* The 10-year Treasury Note represents debt owed by the United States Treasury to the public. Since the U.S. Government is seen as a risk-free borrower, investors use the 10-year Treasury Note as a benchmark for the long-term bond market.
* Gold represents the afternoon gold price as reported by the London Bullion Market Association. The gold price is set twice daily by the London Gold Fixing Company at 10:30 and 15:00 and is expressed in U.S. dollars per fine troy ounce.
* The Bloomberg Commodity Index is designed to be a highly liquid and diversified benchmark for the commodity futures market. The Index is composed of futures contracts on 19 physical commodities and was launched on July 14, 1998.
* The DJ Equity All REIT Total Return Index measures the total return performance of the equity subcategory of the Real Estate Investment Trust (REIT) industry as calculated by Dow Jones.
* The Dow Jones Industrial Average (DJIA), commonly known as “The Dow,” is an index representing 30 stock of companies maintained and reviewed by the editors of The Wall Street Journal.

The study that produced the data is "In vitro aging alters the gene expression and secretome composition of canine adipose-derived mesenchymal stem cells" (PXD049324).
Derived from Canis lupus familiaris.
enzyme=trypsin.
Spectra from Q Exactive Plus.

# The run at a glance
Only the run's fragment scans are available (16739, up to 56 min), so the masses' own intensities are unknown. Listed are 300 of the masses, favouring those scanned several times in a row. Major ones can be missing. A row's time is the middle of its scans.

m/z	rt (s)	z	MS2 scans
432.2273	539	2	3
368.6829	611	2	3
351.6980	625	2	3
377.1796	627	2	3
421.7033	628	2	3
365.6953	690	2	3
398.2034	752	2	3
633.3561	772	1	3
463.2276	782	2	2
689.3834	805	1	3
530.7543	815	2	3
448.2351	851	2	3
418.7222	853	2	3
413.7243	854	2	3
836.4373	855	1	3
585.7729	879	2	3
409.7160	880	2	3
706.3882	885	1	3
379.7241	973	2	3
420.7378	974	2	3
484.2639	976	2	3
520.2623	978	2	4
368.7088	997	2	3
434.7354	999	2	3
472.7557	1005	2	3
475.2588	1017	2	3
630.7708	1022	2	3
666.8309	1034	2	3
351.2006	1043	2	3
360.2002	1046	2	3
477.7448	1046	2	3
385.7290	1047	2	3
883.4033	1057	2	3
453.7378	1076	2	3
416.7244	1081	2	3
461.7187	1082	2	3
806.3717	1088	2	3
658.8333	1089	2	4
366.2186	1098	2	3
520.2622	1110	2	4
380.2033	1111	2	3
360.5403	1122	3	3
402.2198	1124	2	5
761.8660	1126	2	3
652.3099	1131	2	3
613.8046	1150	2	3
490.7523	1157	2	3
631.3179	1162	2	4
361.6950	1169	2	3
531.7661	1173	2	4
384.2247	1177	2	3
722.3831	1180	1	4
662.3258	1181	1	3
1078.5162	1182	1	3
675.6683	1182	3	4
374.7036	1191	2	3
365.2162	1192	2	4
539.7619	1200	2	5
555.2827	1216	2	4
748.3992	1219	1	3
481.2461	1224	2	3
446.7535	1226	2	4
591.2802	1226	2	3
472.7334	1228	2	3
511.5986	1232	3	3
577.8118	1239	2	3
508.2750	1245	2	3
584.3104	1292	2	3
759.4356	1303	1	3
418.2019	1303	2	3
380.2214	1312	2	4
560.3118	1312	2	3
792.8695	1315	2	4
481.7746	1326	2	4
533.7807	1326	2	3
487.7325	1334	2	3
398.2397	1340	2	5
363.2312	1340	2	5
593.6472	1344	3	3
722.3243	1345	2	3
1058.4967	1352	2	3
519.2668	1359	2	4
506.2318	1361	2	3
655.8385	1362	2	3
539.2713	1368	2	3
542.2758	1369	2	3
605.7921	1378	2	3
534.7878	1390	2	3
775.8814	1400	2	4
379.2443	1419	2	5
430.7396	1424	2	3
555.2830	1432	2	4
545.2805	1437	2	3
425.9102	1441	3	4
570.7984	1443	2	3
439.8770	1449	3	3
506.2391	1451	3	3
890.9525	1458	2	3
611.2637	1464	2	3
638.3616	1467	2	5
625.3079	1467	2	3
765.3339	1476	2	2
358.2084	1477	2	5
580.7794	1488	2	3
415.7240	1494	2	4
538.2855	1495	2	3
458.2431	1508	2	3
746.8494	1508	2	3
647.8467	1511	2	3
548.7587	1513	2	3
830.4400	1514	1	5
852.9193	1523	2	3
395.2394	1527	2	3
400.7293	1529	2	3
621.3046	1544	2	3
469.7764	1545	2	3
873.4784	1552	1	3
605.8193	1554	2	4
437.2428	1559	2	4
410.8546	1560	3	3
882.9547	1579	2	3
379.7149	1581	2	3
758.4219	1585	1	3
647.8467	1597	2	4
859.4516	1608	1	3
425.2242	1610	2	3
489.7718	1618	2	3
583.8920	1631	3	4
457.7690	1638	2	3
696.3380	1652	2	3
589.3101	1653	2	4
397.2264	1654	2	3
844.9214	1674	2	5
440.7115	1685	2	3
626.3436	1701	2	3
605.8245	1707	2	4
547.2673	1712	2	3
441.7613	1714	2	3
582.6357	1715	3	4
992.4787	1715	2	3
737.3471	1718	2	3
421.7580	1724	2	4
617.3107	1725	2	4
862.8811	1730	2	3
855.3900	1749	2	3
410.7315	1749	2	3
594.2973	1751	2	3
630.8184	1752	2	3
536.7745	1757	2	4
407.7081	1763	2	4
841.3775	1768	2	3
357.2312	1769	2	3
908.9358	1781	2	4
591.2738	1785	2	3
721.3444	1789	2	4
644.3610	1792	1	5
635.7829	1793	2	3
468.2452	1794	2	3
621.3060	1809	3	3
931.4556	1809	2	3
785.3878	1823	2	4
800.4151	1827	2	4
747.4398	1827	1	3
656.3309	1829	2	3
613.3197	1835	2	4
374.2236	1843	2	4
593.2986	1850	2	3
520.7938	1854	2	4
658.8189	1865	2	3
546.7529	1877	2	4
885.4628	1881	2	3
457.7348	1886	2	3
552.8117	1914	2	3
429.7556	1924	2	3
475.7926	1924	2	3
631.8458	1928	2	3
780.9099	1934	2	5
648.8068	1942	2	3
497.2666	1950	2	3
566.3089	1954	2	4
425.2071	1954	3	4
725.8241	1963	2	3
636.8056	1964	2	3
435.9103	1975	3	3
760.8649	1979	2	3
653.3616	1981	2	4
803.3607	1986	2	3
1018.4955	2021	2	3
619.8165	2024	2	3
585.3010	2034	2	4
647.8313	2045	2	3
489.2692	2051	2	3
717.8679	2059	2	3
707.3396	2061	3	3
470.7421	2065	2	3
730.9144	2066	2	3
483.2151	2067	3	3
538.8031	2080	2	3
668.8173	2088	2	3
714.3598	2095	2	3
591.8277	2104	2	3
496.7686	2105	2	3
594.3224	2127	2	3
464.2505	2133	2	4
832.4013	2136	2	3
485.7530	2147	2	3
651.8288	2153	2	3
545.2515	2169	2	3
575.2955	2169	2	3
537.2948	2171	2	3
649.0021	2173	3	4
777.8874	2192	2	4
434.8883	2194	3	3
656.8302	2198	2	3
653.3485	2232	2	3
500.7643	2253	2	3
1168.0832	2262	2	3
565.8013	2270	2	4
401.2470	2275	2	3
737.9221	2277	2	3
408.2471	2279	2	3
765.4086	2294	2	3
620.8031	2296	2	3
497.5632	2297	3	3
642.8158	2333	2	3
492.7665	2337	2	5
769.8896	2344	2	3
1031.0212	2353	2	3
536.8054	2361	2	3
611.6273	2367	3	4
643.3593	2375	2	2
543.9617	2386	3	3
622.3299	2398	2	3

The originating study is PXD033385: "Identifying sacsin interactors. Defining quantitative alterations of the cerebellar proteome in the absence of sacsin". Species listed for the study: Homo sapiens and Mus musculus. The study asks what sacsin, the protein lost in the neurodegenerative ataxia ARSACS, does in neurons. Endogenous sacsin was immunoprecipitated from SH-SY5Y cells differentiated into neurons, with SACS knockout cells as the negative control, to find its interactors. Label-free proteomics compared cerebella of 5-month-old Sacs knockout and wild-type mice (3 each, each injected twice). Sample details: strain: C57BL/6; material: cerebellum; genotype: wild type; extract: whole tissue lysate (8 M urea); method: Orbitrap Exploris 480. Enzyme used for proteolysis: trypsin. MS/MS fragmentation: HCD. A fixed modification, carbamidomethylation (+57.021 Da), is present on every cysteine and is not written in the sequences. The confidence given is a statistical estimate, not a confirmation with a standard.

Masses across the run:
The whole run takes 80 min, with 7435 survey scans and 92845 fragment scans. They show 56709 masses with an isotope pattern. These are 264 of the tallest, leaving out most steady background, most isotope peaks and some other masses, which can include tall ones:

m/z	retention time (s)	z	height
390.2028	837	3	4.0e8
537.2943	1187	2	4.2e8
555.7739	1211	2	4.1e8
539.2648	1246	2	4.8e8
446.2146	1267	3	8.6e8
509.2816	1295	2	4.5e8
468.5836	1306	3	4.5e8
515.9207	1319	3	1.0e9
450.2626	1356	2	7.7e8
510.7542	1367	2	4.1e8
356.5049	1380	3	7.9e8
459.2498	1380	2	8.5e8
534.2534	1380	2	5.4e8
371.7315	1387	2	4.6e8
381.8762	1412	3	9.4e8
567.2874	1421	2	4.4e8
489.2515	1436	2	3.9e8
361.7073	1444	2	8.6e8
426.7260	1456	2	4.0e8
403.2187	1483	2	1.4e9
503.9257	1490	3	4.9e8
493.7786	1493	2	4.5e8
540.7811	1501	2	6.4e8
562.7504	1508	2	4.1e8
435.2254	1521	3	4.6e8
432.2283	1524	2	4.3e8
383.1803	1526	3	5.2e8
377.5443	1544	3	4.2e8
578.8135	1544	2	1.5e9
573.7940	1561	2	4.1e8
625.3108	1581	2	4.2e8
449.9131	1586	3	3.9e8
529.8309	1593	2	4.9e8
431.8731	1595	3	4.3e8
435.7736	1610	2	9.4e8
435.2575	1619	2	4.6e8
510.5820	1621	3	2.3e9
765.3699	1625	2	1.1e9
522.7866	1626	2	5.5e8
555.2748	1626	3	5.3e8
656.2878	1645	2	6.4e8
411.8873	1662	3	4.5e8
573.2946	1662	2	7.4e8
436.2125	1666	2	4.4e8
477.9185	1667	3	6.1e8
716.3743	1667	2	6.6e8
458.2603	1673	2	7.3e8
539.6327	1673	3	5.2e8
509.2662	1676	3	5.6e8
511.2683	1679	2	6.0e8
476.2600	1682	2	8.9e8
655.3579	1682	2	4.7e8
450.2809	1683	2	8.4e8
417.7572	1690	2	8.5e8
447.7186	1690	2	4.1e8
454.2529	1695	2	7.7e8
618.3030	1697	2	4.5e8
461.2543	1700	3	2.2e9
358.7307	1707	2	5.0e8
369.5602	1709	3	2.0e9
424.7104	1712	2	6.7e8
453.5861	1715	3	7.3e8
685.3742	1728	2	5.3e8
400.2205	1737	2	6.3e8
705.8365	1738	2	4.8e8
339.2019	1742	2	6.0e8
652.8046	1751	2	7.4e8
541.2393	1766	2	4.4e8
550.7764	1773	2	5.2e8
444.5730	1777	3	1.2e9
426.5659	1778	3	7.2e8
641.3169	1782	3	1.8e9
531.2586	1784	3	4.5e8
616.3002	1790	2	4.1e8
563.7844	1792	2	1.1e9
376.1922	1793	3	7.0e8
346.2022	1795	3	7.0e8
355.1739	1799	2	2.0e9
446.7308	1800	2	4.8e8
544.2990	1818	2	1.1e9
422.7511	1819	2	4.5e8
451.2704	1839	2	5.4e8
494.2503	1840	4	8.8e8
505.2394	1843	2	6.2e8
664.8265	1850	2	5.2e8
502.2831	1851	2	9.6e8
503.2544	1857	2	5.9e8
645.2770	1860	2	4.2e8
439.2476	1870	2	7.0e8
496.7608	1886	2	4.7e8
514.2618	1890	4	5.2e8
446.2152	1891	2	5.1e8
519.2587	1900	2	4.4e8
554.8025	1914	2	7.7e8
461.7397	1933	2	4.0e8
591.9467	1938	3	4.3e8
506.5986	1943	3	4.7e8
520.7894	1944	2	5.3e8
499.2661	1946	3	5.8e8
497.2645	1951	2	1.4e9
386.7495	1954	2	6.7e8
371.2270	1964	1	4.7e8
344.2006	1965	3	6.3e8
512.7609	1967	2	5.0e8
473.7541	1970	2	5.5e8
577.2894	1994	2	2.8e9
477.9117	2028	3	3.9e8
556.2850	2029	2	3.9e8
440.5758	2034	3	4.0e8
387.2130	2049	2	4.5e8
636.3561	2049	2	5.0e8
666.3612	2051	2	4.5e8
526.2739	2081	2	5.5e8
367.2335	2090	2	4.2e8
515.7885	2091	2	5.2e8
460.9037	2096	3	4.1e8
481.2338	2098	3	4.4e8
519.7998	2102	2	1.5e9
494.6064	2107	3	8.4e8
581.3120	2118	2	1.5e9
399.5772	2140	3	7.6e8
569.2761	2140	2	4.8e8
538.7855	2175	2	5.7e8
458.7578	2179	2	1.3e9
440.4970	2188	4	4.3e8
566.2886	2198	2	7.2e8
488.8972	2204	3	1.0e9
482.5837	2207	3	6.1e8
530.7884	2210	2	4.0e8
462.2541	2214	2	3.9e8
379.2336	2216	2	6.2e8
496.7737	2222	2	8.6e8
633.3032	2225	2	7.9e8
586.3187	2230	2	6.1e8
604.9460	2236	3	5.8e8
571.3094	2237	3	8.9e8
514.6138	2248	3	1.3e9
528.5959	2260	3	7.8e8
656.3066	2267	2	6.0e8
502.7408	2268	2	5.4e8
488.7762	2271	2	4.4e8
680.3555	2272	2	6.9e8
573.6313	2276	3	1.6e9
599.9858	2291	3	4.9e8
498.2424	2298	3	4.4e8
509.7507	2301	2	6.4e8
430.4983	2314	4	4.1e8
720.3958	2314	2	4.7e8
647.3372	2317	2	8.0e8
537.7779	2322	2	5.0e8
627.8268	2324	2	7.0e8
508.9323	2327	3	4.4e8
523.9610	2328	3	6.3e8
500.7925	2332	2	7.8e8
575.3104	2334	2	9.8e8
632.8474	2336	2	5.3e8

* The NASDAQ Composite is an unmanaged index of securities traded on the NASDAQ system.
* International investing involves special risks such as currency fluctuation and political instability and may not be suitable for all investors. These risks are often heightened for investments in emerging markets.
* Yahoo! Finance is the source for any reference to the performance of an index between two specific periods.
* Opinions expressed are subject to change without notice and are not intended as investment advice or to predict future performance.
* Economic forecasts set forth may not develop as predicted and there can be no guarantee that strategies promoted will be successful.
* Past performance does not guarantee future results. Investing involves risk, including loss of principal.
* The foregoing information has been obtained from sources considered to be reliable, but we do not guarantee it is accurate or complete.
* There is no guarantee a diversified portfolio will enhance overall returns or outperform a non-diversified portfolio. Diversification does not protect against market risk.
* Asset allocation does not ensure a profit or protect against a loss.